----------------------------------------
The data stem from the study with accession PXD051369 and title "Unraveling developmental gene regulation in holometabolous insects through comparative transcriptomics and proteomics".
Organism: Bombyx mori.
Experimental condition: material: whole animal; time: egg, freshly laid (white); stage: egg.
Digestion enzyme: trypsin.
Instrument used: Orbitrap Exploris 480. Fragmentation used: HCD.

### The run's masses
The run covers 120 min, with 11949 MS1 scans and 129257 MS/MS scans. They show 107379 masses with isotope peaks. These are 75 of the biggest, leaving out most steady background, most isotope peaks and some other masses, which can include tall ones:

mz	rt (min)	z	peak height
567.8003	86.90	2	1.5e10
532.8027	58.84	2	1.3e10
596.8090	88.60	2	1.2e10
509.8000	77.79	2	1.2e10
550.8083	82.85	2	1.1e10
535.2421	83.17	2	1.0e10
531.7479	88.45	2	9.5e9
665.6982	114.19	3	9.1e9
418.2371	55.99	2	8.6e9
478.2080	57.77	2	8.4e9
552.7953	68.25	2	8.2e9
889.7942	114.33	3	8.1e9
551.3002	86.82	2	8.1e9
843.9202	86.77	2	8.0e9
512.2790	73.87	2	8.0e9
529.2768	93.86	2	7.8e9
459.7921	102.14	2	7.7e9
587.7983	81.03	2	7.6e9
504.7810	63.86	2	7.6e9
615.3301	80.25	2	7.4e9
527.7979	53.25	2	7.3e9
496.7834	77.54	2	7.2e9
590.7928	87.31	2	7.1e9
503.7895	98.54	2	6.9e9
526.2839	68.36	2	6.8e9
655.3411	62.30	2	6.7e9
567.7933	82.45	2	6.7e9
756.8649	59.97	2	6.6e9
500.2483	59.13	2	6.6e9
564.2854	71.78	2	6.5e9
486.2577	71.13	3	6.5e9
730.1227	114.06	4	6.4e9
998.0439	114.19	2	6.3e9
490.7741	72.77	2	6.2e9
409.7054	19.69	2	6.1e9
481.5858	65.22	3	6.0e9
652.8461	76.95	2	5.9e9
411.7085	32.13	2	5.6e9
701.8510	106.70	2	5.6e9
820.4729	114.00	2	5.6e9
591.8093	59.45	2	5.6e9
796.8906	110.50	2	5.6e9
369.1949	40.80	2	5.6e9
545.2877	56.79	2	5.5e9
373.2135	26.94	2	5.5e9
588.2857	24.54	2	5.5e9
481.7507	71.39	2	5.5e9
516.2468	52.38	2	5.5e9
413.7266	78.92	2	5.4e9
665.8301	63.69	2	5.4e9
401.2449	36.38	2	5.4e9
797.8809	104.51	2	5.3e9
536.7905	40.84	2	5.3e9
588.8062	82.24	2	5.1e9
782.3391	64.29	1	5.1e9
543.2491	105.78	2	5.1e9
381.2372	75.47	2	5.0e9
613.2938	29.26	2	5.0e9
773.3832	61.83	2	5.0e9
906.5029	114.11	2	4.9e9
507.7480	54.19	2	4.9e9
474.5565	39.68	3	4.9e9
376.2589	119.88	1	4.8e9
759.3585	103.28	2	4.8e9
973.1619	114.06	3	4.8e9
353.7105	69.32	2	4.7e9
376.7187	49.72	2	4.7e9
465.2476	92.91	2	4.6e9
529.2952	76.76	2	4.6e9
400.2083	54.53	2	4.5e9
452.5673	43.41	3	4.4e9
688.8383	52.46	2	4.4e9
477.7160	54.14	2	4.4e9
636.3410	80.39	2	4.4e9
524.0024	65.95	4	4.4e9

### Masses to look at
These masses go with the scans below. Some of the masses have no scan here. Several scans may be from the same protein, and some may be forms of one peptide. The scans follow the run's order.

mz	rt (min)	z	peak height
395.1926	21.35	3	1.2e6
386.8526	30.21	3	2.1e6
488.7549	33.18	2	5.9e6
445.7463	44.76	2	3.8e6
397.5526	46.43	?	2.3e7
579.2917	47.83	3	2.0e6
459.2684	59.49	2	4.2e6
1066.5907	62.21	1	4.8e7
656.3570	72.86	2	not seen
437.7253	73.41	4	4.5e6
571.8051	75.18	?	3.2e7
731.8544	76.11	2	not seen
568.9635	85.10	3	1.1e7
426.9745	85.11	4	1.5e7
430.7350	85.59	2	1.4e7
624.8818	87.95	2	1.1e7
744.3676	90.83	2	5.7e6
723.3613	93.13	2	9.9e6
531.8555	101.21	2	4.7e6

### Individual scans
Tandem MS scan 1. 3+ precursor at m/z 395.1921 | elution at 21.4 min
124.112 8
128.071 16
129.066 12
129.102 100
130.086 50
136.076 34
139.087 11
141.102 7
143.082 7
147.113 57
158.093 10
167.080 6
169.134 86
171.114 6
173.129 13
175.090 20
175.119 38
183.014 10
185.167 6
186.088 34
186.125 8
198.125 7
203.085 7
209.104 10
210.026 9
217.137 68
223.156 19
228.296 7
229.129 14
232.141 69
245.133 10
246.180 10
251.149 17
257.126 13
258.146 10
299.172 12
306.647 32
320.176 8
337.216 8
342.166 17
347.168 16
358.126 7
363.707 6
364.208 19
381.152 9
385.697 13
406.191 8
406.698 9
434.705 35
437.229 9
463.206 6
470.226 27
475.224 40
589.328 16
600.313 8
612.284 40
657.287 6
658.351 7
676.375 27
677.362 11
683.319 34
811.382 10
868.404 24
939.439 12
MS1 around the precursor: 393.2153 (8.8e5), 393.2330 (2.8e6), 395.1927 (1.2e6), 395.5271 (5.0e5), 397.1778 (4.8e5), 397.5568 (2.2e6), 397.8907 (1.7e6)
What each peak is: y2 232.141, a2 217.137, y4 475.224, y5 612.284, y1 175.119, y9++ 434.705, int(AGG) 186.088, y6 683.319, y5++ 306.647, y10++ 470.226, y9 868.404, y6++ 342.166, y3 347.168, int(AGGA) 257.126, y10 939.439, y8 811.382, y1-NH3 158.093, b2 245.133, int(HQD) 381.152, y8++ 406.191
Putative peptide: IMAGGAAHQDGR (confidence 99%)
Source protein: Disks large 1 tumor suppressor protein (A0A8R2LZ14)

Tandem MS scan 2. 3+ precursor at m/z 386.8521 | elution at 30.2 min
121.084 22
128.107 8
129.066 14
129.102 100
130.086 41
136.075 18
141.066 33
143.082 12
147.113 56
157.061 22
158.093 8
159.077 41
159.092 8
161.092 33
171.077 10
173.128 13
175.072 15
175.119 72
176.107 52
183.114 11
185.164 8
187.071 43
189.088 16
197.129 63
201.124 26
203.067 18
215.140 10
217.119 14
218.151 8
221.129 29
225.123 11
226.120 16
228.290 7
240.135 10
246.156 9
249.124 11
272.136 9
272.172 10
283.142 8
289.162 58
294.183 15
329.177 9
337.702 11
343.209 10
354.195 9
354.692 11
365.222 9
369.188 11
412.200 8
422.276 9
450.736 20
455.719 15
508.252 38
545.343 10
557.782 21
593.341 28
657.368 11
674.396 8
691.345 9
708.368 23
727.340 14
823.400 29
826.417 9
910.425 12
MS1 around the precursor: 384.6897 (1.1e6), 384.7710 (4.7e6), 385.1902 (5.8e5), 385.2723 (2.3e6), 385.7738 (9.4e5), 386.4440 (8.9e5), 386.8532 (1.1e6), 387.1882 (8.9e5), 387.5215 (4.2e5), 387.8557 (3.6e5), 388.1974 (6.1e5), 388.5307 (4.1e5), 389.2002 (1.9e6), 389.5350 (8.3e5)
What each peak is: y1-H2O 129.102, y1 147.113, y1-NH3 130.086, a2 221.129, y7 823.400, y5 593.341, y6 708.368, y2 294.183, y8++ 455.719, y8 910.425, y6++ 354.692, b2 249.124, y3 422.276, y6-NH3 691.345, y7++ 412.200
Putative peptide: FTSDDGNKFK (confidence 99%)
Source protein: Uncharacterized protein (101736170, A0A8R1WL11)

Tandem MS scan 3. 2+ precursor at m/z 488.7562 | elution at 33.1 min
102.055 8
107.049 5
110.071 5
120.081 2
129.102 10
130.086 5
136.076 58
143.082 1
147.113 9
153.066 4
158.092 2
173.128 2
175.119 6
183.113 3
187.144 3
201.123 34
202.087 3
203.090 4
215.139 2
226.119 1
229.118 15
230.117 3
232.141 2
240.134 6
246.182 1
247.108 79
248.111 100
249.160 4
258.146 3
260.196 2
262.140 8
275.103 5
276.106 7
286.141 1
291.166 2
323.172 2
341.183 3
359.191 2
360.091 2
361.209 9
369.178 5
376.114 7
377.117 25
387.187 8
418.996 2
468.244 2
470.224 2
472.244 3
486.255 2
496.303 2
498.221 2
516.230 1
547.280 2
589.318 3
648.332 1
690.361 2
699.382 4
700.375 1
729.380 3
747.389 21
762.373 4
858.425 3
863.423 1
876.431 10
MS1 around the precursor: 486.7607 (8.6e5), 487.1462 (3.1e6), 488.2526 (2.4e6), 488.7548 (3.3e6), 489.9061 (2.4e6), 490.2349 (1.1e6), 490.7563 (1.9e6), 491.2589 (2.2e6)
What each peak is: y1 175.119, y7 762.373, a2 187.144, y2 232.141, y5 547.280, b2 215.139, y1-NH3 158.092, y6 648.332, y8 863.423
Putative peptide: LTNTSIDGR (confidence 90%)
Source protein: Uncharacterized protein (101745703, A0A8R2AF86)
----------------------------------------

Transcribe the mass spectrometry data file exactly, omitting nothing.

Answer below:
The data stem from the study with accession PXD051369 and title "Unraveling developmental gene regulation in holometabolous insects through comparative transcriptomics and proteomics".
Organism: Bombyx mori.
Experimental condition: material: whole animal; time: egg, freshly laid (white); stage: egg.
Digestion enzyme: trypsin.
Instrument used: Orbitrap Exploris 480. Fragmentation used: HCD.

### The run's masses
The run covers 120 min, with 11949 MS1 scans and 129257 MS/MS scans. They show 107379 masses with isotope peaks. These are 75 of the biggest, leaving out most steady background, most isotope peaks and some other masses, which can include tall ones:

mz	rt (min)	z	peak height
567.8003	86.90	2	1.5e10
532.8027	58.84	2	1.3e10
596.8090	88.60	2	1.2e10
509.8000	77.79	2	1.2e10
550.8083	82.85	2	1.1e10
535.2421	83.17	2	1.0e10
531.7479	88.45	2	9.5e9
665.6982	114.19	3	9.1e9
418.2371	55.99	2	8.6e9
478.2080	57.77	2	8.4e9
552.7953	68.25	2	8.2e9
889.7942	114.33	3	8.1e9
551.3002	86.82	2	8.1e9
843.9202	86.77	2	8.0e9
512.2790	73.87	2	8.0e9
529.2768	93.86	2	7.8e9
459.7921	102.14	2	7.7e9
587.7983	81.03	2	7.6e9
504.7810	63.86	2	7.6e9
615.3301	80.25	2	7.4e9
527.7979	53.25	2	7.3e9
496.7834	77.54	2	7.2e9
590.7928	87.31	2	7.1e9
503.7895	98.54	2	6.9e9
526.2839	68.36	2	6.8e9
655.3411	62.30	2	6.7e9
567.7933	82.45	2	6.7e9
756.8649	59.97	2	6.6e9
500.2483	59.13	2	6.6e9
564.2854	71.78	2	6.5e9
486.2577	71.13	3	6.5e9
730.1227	114.06	4	6.4e9
998.0439	114.19	2	6.3e9
490.7741	72.77	2	6.2e9
409.7054	19.69	2	6.1e9
481.5858	65.22	3	6.0e9
652.8461	76.95	2	5.9e9
411.7085	32.13	2	5.6e9
701.8510	106.70	2	5.6e9
820.4729	114.00	2	5.6e9
591.8093	59.45	2	5.6e9
796.8906	110.50	2	5.6e9
369.1949	40.80	2	5.6e9
545.2877	56.79	2	5.5e9
373.2135	26.94	2	5.5e9
588.2857	24.54	2	5.5e9
481.7507	71.39	2	5.5e9
516.2468	52.38	2	5.5e9
413.7266	78.92	2	5.4e9
665.8301	63.69	2	5.4e9
401.2449	36.38	2	5.4e9
797.8809	104.51	2	5.3e9
536.7905	40.84	2	5.3e9
588.8062	82.24	2	5.1e9
782.3391	64.29	1	5.1e9
543.2491	105.78	2	5.1e9
381.2372	75.47	2	5.0e9
613.2938	29.26	2	5.0e9
773.3832	61.83	2	5.0e9
906.5029	114.11	2	4.9e9
507.7480	54.19	2	4.9e9
474.5565	39.68	3	4.9e9
376.2589	119.88	1	4.8e9
759.3585	103.28	2	4.8e9
973.1619	114.06	3	4.8e9
353.7105	69.32	2	4.7e9
376.7187	49.72	2	4.7e9
465.2476	92.91	2	4.6e9
529.2952	76.76	2	4.6e9
400.2083	54.53	2	4.5e9
452.5673	43.41	3	4.4e9
688.8383	52.46	2	4.4e9
477.7160	54.14	2	4.4e9
636.3410	80.39	2	4.4e9
524.0024	65.95	4	4.4e9

### Masses to look at
These masses go with the scans below. Some of the masses have no scan here. Several scans may be from the same protein, and some may be forms of one peptide. The scans follow the run's order.

mz	rt (min)	z	peak height
395.1926	21.35	3	1.2e6
386.8526	30.21	3	2.1e6
488.7549	33.18	2	5.9e6
445.7463	44.76	2	3.8e6
397.5526	46.43	?	2.3e7
579.2917	47.83	3	2.0e6
459.2684	59.49	2	4.2e6
1066.5907	62.21	1	4.8e7
656.3570	72.86	2	not seen
437.7253	73.41	4	4.5e6
571.8051	75.18	?	3.2e7
731.8544	76.11	2	not seen
568.9635	85.10	3	1.1e7
426.9745	85.11	4	1.5e7
430.7350	85.59	2	1.4e7
624.8818	87.95	2	1.1e7
744.3676	90.83	2	5.7e6
723.3613	93.13	2	9.9e6
531.8555	101.21	2	4.7e6

### Individual scans
Tandem MS scan 1. 3+ precursor at m/z 395.1921 | elution at 21.4 min
124.112 8
128.071 16
129.066 12
129.102 100
130.086 50
136.076 34
139.087 11
141.102 7
143.082 7
147.113 57
158.093 10
167.080 6
169.134 86
171.114 6
173.129 13
175.090 20
175.119 38
183.014 10
185.167 6
186.088 34
186.125 8
198.125 7
203.085 7
209.104 10
210.026 9
217.137 68
223.156 19
228.296 7
229.129 14
232.141 69
245.133 10
246.180 10
251.149 17
257.126 13
258.146 10
299.172 12
306.647 32
320.176 8
337.216 8
342.166 17
347.168 16
358.126 7
363.707 6
364.208 19
381.152 9
385.697 13
406.191 8
406.698 9
434.705 35
437.229 9
463.206 6
470.226 27
475.224 40
589.328 16
600.313 8
612.284 40
657.287 6
658.351 7
676.375 27
677.362 11
683.319 34
811.382 10
868.404 24
939.439 12
MS1 around the precursor: 393.2153 (8.8e5), 393.2330 (2.8e6), 395.1927 (1.2e6), 395.5271 (5.0e5), 397.1778 (4.8e5), 397.5568 (2.2e6), 397.8907 (1.7e6)
What each peak is: y2 232.141, a2 217.137, y4 475.224, y5 612.284, y1 175.119, y9++ 434.705, int(AGG) 186.088, y6 683.319, y5++ 306.647, y10++ 470.226, y9 868.404, y6++ 342.166, y3 347.168, int(AGGA) 257.126, y10 939.439, y8 811.382, y1-NH3 158.093, b2 245.133, int(HQD) 381.152, y8++ 406.191
Putative peptide: IMAGGAAHQDGR (confidence 99%)
Source protein: Disks large 1 tumor suppressor protein (A0A8R2LZ14)

Tandem MS scan 2. 3+ precursor at m/z 386.8521 | elution at 30.2 min
121.084 22
128.107 8
129.066 14
129.102 100
130.086 41
136.075 18
141.066 33
143.082 12
147.113 56
157.061 22
158.093 8
159.077 41
159.092 8
161.092 33
171.077 10
173.128 13
175.072 15
175.119 72
176.107 52
183.114 11
185.164 8
187.071 43
189.088 16
197.129 63
201.124 26
203.067 18
215.140 10
217.119 14
218.151 8
221.129 29
225.123 11
226.120 16
228.290 7
240.135 10
246.156 9
249.124 11
272.136 9
272.172 10
283.142 8
289.162 58
294.183 15
329.177 9
337.702 11
343.209 10
354.195 9
354.692 11
365.222 9
369.188 11
412.200 8
422.276 9
450.736 20
455.719 15
508.252 38
545.343 10
557.782 21
593.341 28
657.368 11
674.396 8
691.345 9
708.368 23
727.340 14
823.400 29
826.417 9
910.425 12
MS1 around the precursor: 384.6897 (1.1e6), 384.7710 (4.7e6), 385.1902 (5.8e5), 385.2723 (2.3e6), 385.7738 (9.4e5), 386.4440 (8.9e5), 386.8532 (1.1e6), 387.1882 (8.9e5), 387.5215 (4.2e5), 387.8557 (3.6e5), 388.1974 (6.1e5), 388.5307 (4.1e5), 389.2002 (1.9e6), 389.5350 (8.3e5)
What each peak is: y1-H2O 129.102, y1 147.113, y1-NH3 130.086, a2 221.129, y7 823.400, y5 593.341, y6 708.368, y2 294.183, y8++ 455.719, y8 910.425, y6++ 354.692, b2 249.124, y3 422.276, y6-NH3 691.345, y7++ 412.200
Putative peptide: FTSDDGNKFK (confidence 99%)
Source protein: Uncharacterized protein (101736170, A0A8R1WL11)

Tandem MS scan 3. 2+ precursor at m/z 488.7562 | elution at 33.1 min
102.055 8
107.049 5
110.071 5
120.081 2
129.102 10
130.086 5
136.076 58
143.082 1
147.113 9
153.066 4
158.092 2
173.128 2
175.119 6
183.113 3
187.144 3
201.123 34
202.087 3
203.090 4
215.139 2
226.119 1
229.118 15
230.117 3
232.141 2
240.134 6
246.182 1
247.108 79
248.111 100
249.160 4
258.146 3
260.196 2
262.140 8
275.103 5
276.106 7
286.141 1
291.166 2
323.172 2
341.183 3
359.191 2
360.091 2
361.209 9
369.178 5
376.114 7
377.117 25
387.187 8
418.996 2
468.244 2
470.224 2
472.244 3
486.255 2
496.303 2
498.221 2
516.230 1
547.280 2
589.318 3
648.332 1
690.361 2
699.382 4
700.375 1
729.380 3
747.389 21
762.373 4
858.425 3
863.423 1
876.431 10
MS1 around the precursor: 486.7607 (8.6e5), 487.1462 (3.1e6), 488.2526 (2.4e6), 488.7548 (3.3e6), 489.9061 (2.4e6), 490.2349 (1.1e6), 490.7563 (1.9e6), 491.2589 (2.2e6)
What each peak is: y1 175.119, y7 762.373, a2 187.144, y2 232.141, y5 547.280, b2 215.139, y1-NH3 158.092, y6 648.332, y8 863.423
Putative peptide: LTNTSIDGR (confidence 90%)
Source protein: Uncharacterized protein (101745703, A0A8R2AF86)